Guest Commentary

Missouri legislators should sustain veto of dangerous gun bill

Kansas City Mayor Sly James and St. Louis Mayor Francis Slay support Gov. Jay Nixon’s veto of Senate Bill 656, saying if the Missouri legislature overrides the veto this week, it will enable more people without needed training to legally have concealed guns on the street. That would jeopardize public safety.
Kansas City Mayor Sly James and St. Louis Mayor Francis Slay support Gov. Jay Nixon’s veto of Senate Bill 656, saying if the Missouri legislature overrides the veto this week, it will enable more people without needed training to legally have concealed guns on the street. That would jeopardize public safety. Special to The Star

Here we are again. Another year of senseless gun violence that has claimed the lives of loved ones, friends and neighbors. Another year of burying innocent children who have died needlessly. Another year of excessive gun violence in our communities and streets.

Despite these troubling realities, Missouri legislators are positioning themselves to overturn Gov. Jay Nixon’s veto of Senate Bill 656. That legislation is sure to contribute to the slow-motion mass murder of our neighbors.

The bill eliminates the need for people to secure a permit to acquire a firearm. That means that your son or daughter could obtain a firearm without a permit or the necessary training to operate that weapon properly before age 20.

No parent would feel comfortable allowing a son or daughter behind the wheel of a car without training or a license. Why should we not have the same standard for something as lethal as a gun?

Responsible gun owners who have taken the training required to obtain a concealed carry permit know the dangers of an amateur using a gun.

One of the more egregious aspects of this bill is that it keeps local sheriffs from restricting concealed carry permits to domestic violence offenders. Allowing them to obtain firearms has life-and-death implications for individuals in domestic violence situations.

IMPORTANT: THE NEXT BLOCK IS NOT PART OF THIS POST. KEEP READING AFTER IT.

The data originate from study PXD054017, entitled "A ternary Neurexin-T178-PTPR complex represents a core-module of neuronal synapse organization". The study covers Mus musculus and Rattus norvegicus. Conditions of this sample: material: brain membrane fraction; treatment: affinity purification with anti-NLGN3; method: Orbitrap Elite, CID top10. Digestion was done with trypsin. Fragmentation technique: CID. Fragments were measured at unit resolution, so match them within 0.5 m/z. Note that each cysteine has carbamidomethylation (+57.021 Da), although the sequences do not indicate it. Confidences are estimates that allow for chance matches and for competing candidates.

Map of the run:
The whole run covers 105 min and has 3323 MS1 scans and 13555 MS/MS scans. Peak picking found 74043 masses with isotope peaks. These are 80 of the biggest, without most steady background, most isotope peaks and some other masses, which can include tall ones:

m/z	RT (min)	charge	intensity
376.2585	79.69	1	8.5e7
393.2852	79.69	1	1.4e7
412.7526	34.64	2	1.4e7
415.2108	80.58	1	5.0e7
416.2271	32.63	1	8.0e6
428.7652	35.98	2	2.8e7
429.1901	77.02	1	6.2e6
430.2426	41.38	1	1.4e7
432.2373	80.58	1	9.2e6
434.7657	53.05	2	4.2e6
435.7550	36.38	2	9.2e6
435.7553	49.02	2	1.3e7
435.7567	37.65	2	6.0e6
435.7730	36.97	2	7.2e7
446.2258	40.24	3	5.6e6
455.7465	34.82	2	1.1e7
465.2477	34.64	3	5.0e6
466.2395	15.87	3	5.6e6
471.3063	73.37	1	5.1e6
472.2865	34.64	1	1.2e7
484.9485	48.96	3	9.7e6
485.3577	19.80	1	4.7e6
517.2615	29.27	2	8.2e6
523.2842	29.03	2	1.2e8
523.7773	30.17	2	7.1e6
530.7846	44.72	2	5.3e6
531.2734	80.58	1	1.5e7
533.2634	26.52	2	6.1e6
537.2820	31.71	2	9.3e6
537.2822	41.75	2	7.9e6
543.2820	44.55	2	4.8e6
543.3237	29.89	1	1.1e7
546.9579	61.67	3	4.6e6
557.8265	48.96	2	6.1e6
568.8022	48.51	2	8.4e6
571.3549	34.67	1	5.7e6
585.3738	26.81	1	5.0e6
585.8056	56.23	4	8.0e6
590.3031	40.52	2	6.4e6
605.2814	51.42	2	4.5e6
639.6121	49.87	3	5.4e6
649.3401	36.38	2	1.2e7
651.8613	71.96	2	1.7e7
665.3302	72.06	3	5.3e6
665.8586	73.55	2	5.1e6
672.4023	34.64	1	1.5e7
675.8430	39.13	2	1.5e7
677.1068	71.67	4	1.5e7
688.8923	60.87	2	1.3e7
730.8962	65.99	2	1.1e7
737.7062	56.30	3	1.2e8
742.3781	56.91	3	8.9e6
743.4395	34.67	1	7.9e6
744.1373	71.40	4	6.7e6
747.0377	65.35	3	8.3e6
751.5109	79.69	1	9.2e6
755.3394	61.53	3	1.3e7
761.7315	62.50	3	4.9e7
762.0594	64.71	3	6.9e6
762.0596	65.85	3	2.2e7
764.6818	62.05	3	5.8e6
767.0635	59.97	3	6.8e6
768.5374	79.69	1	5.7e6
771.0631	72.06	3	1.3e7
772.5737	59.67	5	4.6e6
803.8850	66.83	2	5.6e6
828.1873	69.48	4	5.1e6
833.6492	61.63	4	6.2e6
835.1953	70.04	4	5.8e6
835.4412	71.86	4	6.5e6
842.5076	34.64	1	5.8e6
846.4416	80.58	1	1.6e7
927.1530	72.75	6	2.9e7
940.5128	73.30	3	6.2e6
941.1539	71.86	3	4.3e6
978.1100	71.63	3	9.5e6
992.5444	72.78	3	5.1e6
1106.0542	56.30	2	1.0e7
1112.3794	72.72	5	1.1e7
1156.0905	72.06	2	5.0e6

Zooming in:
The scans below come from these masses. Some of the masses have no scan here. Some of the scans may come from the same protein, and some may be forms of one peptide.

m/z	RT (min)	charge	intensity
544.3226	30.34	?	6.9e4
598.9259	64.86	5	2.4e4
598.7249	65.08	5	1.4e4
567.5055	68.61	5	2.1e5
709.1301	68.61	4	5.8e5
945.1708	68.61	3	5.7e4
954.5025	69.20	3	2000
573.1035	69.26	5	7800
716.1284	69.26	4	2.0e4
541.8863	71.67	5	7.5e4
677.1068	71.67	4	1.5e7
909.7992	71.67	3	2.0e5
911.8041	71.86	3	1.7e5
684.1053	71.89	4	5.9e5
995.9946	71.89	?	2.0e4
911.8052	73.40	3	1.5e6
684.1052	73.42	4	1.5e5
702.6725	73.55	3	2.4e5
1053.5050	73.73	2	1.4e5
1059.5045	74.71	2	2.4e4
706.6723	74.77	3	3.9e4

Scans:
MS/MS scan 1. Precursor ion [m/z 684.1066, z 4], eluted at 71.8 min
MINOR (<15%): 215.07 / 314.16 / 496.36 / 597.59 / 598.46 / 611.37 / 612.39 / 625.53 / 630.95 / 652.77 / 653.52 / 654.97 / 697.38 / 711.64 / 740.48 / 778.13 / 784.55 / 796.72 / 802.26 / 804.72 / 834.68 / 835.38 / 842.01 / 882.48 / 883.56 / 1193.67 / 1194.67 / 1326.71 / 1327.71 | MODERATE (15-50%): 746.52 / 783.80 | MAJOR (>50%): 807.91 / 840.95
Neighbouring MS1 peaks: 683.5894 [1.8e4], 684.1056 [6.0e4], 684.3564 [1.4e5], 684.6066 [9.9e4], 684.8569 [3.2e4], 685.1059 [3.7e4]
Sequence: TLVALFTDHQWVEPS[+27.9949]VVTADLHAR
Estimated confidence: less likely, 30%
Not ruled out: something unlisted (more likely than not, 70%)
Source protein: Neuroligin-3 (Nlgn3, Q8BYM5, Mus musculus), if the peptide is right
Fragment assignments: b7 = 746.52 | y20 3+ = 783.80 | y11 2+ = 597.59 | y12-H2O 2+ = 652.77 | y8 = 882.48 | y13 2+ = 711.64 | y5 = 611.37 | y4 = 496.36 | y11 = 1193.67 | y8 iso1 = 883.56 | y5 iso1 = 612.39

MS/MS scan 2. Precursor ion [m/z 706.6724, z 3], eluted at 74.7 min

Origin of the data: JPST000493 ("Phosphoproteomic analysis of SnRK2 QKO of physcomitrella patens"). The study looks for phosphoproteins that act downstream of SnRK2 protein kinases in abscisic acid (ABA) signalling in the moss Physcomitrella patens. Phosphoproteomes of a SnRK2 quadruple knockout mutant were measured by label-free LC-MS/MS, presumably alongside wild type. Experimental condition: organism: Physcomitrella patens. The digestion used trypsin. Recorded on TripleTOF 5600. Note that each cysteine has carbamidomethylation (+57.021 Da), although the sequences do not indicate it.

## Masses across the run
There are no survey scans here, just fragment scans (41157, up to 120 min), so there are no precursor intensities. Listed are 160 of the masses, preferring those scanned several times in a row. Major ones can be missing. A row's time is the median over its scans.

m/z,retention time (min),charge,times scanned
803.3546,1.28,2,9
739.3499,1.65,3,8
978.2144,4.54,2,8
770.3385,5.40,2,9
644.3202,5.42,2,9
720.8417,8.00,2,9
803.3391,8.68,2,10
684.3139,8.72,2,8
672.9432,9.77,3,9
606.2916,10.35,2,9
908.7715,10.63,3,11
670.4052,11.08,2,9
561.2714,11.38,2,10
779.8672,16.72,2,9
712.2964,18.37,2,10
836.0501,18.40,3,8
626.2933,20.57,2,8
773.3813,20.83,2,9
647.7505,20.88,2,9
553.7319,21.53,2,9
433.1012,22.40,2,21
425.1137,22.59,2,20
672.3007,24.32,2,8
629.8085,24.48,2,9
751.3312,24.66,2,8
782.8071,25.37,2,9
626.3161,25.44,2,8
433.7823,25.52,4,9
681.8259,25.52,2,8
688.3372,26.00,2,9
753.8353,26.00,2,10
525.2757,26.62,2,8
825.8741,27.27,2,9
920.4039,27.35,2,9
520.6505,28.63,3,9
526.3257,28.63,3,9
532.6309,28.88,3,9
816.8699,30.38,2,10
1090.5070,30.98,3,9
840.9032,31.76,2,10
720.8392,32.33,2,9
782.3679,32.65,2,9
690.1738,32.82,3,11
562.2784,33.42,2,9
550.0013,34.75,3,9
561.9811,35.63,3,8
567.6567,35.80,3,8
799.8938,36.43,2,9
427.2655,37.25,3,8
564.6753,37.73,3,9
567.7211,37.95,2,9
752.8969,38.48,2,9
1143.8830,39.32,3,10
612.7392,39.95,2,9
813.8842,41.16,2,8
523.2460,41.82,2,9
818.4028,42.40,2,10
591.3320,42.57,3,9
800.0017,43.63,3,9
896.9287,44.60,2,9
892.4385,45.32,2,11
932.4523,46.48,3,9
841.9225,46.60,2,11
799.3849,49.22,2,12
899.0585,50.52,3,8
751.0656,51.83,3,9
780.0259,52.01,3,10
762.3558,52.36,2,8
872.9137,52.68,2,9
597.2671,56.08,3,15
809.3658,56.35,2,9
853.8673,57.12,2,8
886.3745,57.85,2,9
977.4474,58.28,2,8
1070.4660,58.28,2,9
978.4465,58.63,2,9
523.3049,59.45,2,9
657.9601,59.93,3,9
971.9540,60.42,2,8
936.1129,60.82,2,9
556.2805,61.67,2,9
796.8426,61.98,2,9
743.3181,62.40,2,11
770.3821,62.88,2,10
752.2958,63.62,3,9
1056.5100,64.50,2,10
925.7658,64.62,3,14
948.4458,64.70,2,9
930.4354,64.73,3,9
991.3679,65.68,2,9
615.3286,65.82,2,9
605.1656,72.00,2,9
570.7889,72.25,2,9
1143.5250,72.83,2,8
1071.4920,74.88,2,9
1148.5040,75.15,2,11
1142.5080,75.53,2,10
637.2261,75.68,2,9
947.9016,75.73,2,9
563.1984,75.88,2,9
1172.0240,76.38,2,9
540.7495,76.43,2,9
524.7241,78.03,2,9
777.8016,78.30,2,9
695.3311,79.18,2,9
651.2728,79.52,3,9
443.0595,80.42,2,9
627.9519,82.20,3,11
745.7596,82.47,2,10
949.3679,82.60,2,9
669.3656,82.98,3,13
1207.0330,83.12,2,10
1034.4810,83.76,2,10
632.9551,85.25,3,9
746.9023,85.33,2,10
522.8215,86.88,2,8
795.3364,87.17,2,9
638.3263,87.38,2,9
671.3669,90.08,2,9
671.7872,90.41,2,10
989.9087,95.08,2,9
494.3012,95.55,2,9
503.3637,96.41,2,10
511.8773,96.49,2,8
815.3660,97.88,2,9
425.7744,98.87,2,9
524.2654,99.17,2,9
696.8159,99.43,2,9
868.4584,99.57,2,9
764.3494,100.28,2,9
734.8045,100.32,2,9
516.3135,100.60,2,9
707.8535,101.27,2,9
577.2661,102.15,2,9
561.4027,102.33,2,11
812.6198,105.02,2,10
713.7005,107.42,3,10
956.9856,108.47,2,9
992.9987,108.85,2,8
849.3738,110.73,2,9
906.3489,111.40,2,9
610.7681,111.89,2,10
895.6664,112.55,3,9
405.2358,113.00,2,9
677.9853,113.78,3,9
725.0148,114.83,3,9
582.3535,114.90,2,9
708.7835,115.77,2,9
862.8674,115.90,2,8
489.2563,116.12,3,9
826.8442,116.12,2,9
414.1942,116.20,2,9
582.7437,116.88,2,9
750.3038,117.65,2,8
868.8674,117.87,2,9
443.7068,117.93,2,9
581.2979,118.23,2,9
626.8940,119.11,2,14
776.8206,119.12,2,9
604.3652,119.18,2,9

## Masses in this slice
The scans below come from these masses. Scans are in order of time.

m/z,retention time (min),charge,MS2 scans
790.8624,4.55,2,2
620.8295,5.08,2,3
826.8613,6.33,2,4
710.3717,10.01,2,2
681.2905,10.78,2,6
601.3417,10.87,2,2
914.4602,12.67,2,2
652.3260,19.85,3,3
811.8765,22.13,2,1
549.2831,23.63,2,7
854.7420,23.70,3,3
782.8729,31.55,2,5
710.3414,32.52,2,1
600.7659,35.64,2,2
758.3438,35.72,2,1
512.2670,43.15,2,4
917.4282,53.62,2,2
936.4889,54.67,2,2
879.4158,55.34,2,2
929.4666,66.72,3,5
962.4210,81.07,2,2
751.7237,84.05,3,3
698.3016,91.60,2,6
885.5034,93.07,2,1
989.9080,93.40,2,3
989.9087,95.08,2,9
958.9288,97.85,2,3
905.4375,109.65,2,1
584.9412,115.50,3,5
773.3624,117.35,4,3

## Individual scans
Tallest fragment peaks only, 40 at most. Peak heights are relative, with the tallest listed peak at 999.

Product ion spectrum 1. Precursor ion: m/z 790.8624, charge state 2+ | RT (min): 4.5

This unreasonable restriction of sheriffs in the bill is unacceptable. Domestic violence has been increasing in Missouri.

In 2015, Kansas City saw the most dramatic spike in domestic violence-related homicides in years. More than 10 percent of the homicides were the result of domestic violence incidents. St. Louis also faces the same deadly trend.

In 2015, nearly 8 percent of the homicides were rooted in domestic violence disputes. Senate Bill 656 is a crippling piece of legislation that doesn’t take into consideration the needs of those on the front lines of ensuring our safety — law enforcement officers.

This legislation completely eliminates the power of local sheriffs to determine whether an individual has obtained a concealed carry permit.

Imagine being a police officer. You’ve identified a speeding vehicle. In the interests of public safety, you pull the car over and begin the normal procedural processes.

However, you notice that the system you’ve used year after year is missing one glaring piece of information — whether this individual has a concealed carry permit. You approach the car, not knowing whether the driver possesses a weapon.

This type of uncertainty only serves to increase the tension level and endanger the lives of those we trust with our safety.

The Missouri legislature should reconsider its decision to pass Senate Bill 656. We have to stop politicizing an issue that has claimed far too many lives.

Protecting the integrity of the Second Amendment doesn’t mean that we should readily accept watching our children, friends and neighbors die at the hands of those who likely should not have acquired a gun in the first place.

Please call or write your state legislators and tell them that Senate Bill 656 is detrimental to the safety of our law enforcement officers and potentially fatal to the lives of our friends, neighbors and children.

Sly James was sworn in as the 56th mayor of Kansas City on March 22, 2011. He was re-elected June 23, 2015.

Francis Slay has served as mayor of St. Louis since 2001. He was re-elected to a fourth term in 2013.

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